Ph. mascittii was observed to be active at night temperatures as low as 12.8 °C, and first activity was noticed after mean temperatures did not drop below 15 °C and 10 °C minimum. These rather low temperature requirements for activity might contribute to an early start of sand fly activity in June. However, no inference on larval and pupa requirements for development can be drawn from this study; experimental clarification is required. Kasap et al. [14] observed no larval and pupal development of Phlebotomus papatasi Scopoli, 1786, at 15 °C under laboratory conditions and a mean temperature of at least 18 °C was necessary for successful rearing. Even though temperature is a driving factor for sand fly activity, similar thresholds for activity of adult sand flies compared to this study were observed for Ph. ariasi in France [35] and Ph. simici in Austria [22]. In Romania, Ph. perfiliewi was not active until minimum temperatures did not fall below 15 °C for 7 days [36].

Despite the low threshold temperature, an association between mean night temperature and sand fly abundance was observed at all locations, which indicates that Ph. mascittii actually prefers higher temperatures, but can be active at low temperatures as well. This is in concordance with other surveys, where increasing minimum temperatures were associated with higher trapping success of Ph. ariasi in France [35] and Ph. perfiliewi in Romania [36]. As Ph. mascittii occurs in temperate as well as Mediterranean regions with apparent differences in winter and summer temperatures, it might have a wider temperature tolerance than other sand fly species.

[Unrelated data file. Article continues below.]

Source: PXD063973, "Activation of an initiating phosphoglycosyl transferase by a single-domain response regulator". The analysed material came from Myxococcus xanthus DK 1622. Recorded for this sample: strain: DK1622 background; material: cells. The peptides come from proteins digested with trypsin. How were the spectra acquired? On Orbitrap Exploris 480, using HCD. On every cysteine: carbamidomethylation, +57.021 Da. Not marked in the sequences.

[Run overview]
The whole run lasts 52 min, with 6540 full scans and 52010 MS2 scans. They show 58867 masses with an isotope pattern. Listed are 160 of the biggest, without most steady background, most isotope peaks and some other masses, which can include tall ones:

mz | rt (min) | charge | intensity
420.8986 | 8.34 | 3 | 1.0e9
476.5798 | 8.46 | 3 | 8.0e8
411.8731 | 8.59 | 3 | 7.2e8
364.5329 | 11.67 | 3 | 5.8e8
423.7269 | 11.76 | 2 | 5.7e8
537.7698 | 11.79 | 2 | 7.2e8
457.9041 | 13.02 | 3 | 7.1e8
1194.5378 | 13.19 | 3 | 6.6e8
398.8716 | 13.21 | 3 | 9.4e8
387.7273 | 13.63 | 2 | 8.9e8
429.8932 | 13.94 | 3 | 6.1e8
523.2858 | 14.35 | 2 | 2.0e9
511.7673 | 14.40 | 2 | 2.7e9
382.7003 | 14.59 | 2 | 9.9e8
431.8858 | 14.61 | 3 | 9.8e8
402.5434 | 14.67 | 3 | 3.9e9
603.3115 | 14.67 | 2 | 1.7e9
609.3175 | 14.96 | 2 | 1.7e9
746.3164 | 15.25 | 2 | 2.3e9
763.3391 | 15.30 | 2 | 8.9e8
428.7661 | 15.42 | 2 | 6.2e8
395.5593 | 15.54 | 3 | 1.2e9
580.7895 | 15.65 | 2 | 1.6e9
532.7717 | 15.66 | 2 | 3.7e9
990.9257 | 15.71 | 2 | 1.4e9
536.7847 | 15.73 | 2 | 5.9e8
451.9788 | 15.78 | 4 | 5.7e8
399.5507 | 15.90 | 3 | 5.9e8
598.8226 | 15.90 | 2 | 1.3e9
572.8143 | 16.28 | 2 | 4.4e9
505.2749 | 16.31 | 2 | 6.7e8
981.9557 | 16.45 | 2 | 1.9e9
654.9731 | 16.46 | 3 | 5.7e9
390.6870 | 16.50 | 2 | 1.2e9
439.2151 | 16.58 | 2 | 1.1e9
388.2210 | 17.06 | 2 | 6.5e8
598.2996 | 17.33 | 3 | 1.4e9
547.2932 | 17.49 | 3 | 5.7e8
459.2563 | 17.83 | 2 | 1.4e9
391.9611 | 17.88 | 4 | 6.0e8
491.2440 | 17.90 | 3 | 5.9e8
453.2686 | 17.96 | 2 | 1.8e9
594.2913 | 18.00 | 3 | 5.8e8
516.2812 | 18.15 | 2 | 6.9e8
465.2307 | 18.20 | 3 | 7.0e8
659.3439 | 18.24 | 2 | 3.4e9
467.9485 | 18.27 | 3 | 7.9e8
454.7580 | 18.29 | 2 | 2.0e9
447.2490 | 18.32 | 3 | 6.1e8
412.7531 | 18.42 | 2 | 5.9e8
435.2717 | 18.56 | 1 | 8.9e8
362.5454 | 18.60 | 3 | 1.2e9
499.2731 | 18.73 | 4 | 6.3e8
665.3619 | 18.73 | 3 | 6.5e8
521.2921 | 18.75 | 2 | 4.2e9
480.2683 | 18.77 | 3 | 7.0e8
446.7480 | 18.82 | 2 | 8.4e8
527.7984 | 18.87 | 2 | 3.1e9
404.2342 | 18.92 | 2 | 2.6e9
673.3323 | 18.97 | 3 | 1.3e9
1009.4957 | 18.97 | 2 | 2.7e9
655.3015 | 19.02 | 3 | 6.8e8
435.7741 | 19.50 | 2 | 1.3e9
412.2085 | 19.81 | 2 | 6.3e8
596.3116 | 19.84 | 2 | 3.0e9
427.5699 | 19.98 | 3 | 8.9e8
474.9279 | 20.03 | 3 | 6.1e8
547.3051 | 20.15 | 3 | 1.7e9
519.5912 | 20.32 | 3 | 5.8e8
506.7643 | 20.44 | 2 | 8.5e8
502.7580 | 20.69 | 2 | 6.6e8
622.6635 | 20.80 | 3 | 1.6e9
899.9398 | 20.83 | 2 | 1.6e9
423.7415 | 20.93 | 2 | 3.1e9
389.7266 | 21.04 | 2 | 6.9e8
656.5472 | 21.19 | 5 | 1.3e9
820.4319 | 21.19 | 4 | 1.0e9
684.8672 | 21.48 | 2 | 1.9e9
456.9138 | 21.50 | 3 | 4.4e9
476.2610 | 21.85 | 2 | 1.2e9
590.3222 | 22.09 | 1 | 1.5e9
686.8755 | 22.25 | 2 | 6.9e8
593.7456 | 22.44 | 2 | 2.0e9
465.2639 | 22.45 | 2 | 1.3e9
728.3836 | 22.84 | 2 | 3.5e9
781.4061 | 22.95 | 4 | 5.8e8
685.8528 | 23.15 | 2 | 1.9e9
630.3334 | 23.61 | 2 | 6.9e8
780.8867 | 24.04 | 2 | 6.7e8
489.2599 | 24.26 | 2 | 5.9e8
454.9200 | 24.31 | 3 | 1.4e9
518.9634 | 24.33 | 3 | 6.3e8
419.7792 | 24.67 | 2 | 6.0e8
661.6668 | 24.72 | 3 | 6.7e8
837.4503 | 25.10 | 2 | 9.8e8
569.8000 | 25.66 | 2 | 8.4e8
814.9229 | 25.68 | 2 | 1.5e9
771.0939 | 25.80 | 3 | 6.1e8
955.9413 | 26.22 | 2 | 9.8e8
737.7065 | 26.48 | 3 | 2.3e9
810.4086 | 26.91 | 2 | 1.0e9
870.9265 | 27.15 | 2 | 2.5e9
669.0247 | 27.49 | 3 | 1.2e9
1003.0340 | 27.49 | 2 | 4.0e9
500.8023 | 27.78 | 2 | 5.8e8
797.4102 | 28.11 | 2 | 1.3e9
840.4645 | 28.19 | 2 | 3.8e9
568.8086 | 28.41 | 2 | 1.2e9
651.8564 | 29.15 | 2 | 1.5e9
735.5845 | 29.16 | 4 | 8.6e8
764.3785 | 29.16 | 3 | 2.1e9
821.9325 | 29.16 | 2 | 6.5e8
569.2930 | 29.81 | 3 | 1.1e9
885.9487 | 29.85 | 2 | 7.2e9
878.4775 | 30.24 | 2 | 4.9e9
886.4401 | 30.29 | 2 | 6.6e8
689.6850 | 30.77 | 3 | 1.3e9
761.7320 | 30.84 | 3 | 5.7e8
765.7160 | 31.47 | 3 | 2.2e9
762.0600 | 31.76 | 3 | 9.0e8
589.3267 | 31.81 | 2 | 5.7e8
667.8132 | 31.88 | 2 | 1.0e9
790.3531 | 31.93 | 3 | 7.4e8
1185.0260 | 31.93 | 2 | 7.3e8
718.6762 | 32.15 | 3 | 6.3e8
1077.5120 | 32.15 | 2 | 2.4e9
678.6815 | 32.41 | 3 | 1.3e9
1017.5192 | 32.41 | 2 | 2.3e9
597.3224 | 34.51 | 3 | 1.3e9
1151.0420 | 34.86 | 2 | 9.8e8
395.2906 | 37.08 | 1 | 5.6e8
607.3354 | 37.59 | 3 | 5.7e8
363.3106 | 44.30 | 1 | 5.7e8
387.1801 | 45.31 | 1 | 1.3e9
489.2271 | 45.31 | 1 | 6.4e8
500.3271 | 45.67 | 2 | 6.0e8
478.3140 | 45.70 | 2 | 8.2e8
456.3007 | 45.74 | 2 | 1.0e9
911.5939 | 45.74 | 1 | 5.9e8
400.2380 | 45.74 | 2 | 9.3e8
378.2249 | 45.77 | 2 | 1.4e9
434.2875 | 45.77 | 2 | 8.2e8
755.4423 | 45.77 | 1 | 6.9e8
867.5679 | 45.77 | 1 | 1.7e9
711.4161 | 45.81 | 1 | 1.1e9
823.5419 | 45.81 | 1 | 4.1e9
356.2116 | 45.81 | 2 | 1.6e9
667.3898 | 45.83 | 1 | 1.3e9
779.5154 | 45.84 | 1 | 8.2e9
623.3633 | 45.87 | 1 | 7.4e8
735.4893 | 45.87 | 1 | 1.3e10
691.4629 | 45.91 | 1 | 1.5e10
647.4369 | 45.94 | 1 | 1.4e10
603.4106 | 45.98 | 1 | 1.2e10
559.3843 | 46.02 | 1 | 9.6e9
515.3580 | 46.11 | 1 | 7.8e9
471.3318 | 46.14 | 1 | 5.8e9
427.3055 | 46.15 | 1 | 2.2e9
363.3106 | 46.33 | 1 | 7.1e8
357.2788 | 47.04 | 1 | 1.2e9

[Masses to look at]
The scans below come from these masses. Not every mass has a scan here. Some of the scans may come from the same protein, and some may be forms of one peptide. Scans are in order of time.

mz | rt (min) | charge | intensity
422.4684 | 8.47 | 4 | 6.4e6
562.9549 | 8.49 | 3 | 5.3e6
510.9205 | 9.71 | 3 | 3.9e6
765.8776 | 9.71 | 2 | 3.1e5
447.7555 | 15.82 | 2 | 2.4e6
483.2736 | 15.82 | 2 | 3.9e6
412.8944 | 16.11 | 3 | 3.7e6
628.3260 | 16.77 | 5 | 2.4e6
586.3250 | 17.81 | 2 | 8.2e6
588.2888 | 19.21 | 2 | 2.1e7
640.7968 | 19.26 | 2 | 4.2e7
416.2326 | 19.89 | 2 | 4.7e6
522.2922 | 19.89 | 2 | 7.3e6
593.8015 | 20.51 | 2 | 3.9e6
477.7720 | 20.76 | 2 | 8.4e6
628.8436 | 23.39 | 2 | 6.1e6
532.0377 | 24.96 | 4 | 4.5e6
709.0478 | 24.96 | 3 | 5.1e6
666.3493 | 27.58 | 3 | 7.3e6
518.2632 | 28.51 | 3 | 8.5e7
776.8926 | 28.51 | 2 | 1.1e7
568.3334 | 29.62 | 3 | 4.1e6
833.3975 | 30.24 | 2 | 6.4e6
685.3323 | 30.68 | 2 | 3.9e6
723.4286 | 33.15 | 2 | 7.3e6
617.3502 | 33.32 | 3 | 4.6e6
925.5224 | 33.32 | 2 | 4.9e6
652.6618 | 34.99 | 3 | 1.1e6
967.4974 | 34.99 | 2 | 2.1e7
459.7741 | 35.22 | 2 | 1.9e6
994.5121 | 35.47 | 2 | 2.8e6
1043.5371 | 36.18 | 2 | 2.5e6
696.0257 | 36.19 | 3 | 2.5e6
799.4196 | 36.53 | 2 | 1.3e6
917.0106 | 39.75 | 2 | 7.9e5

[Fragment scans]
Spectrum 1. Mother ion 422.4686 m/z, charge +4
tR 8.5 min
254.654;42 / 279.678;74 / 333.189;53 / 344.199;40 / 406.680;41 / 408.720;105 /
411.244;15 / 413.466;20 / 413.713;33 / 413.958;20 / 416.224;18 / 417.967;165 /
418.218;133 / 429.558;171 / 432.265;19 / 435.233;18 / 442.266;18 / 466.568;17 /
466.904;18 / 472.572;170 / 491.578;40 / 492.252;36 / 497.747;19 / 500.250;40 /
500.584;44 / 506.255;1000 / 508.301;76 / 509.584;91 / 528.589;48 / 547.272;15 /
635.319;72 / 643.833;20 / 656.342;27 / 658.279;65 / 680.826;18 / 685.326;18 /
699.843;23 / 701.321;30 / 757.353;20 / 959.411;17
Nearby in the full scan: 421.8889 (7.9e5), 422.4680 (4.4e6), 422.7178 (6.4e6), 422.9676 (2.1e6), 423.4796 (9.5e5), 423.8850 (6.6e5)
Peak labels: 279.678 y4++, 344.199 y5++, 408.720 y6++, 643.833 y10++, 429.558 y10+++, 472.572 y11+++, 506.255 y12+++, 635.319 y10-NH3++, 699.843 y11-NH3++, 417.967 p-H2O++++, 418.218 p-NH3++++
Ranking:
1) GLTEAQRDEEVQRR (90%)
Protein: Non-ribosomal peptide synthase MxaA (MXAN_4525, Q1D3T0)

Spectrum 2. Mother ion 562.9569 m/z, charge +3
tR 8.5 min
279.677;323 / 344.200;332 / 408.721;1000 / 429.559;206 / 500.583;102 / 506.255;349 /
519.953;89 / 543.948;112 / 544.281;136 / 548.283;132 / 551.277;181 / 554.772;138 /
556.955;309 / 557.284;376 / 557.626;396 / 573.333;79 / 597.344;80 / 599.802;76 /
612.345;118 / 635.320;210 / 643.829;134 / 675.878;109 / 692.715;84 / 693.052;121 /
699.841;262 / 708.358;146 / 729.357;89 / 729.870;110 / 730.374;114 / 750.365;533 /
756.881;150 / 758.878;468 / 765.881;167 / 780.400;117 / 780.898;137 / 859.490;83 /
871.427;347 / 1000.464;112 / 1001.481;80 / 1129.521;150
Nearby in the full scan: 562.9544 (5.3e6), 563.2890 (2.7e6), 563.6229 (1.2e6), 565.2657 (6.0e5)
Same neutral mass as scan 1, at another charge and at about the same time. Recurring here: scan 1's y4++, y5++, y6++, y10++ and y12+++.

Relative humidity was significantly associated with sand fly abundance, with peak abundance at 80% RH, and decreasing abundances at higher and lower RH. Compared to other species the peak at about 80% is rather high. Significant differences in temperature and humidity requirements were observed between different Phlebotomus species on Greek Aegean islands [42]. In contrast to our results for Ph. mascittii, the activity of Ph. perfiliewi declined with increasing relative humidity in a study from Romania [36].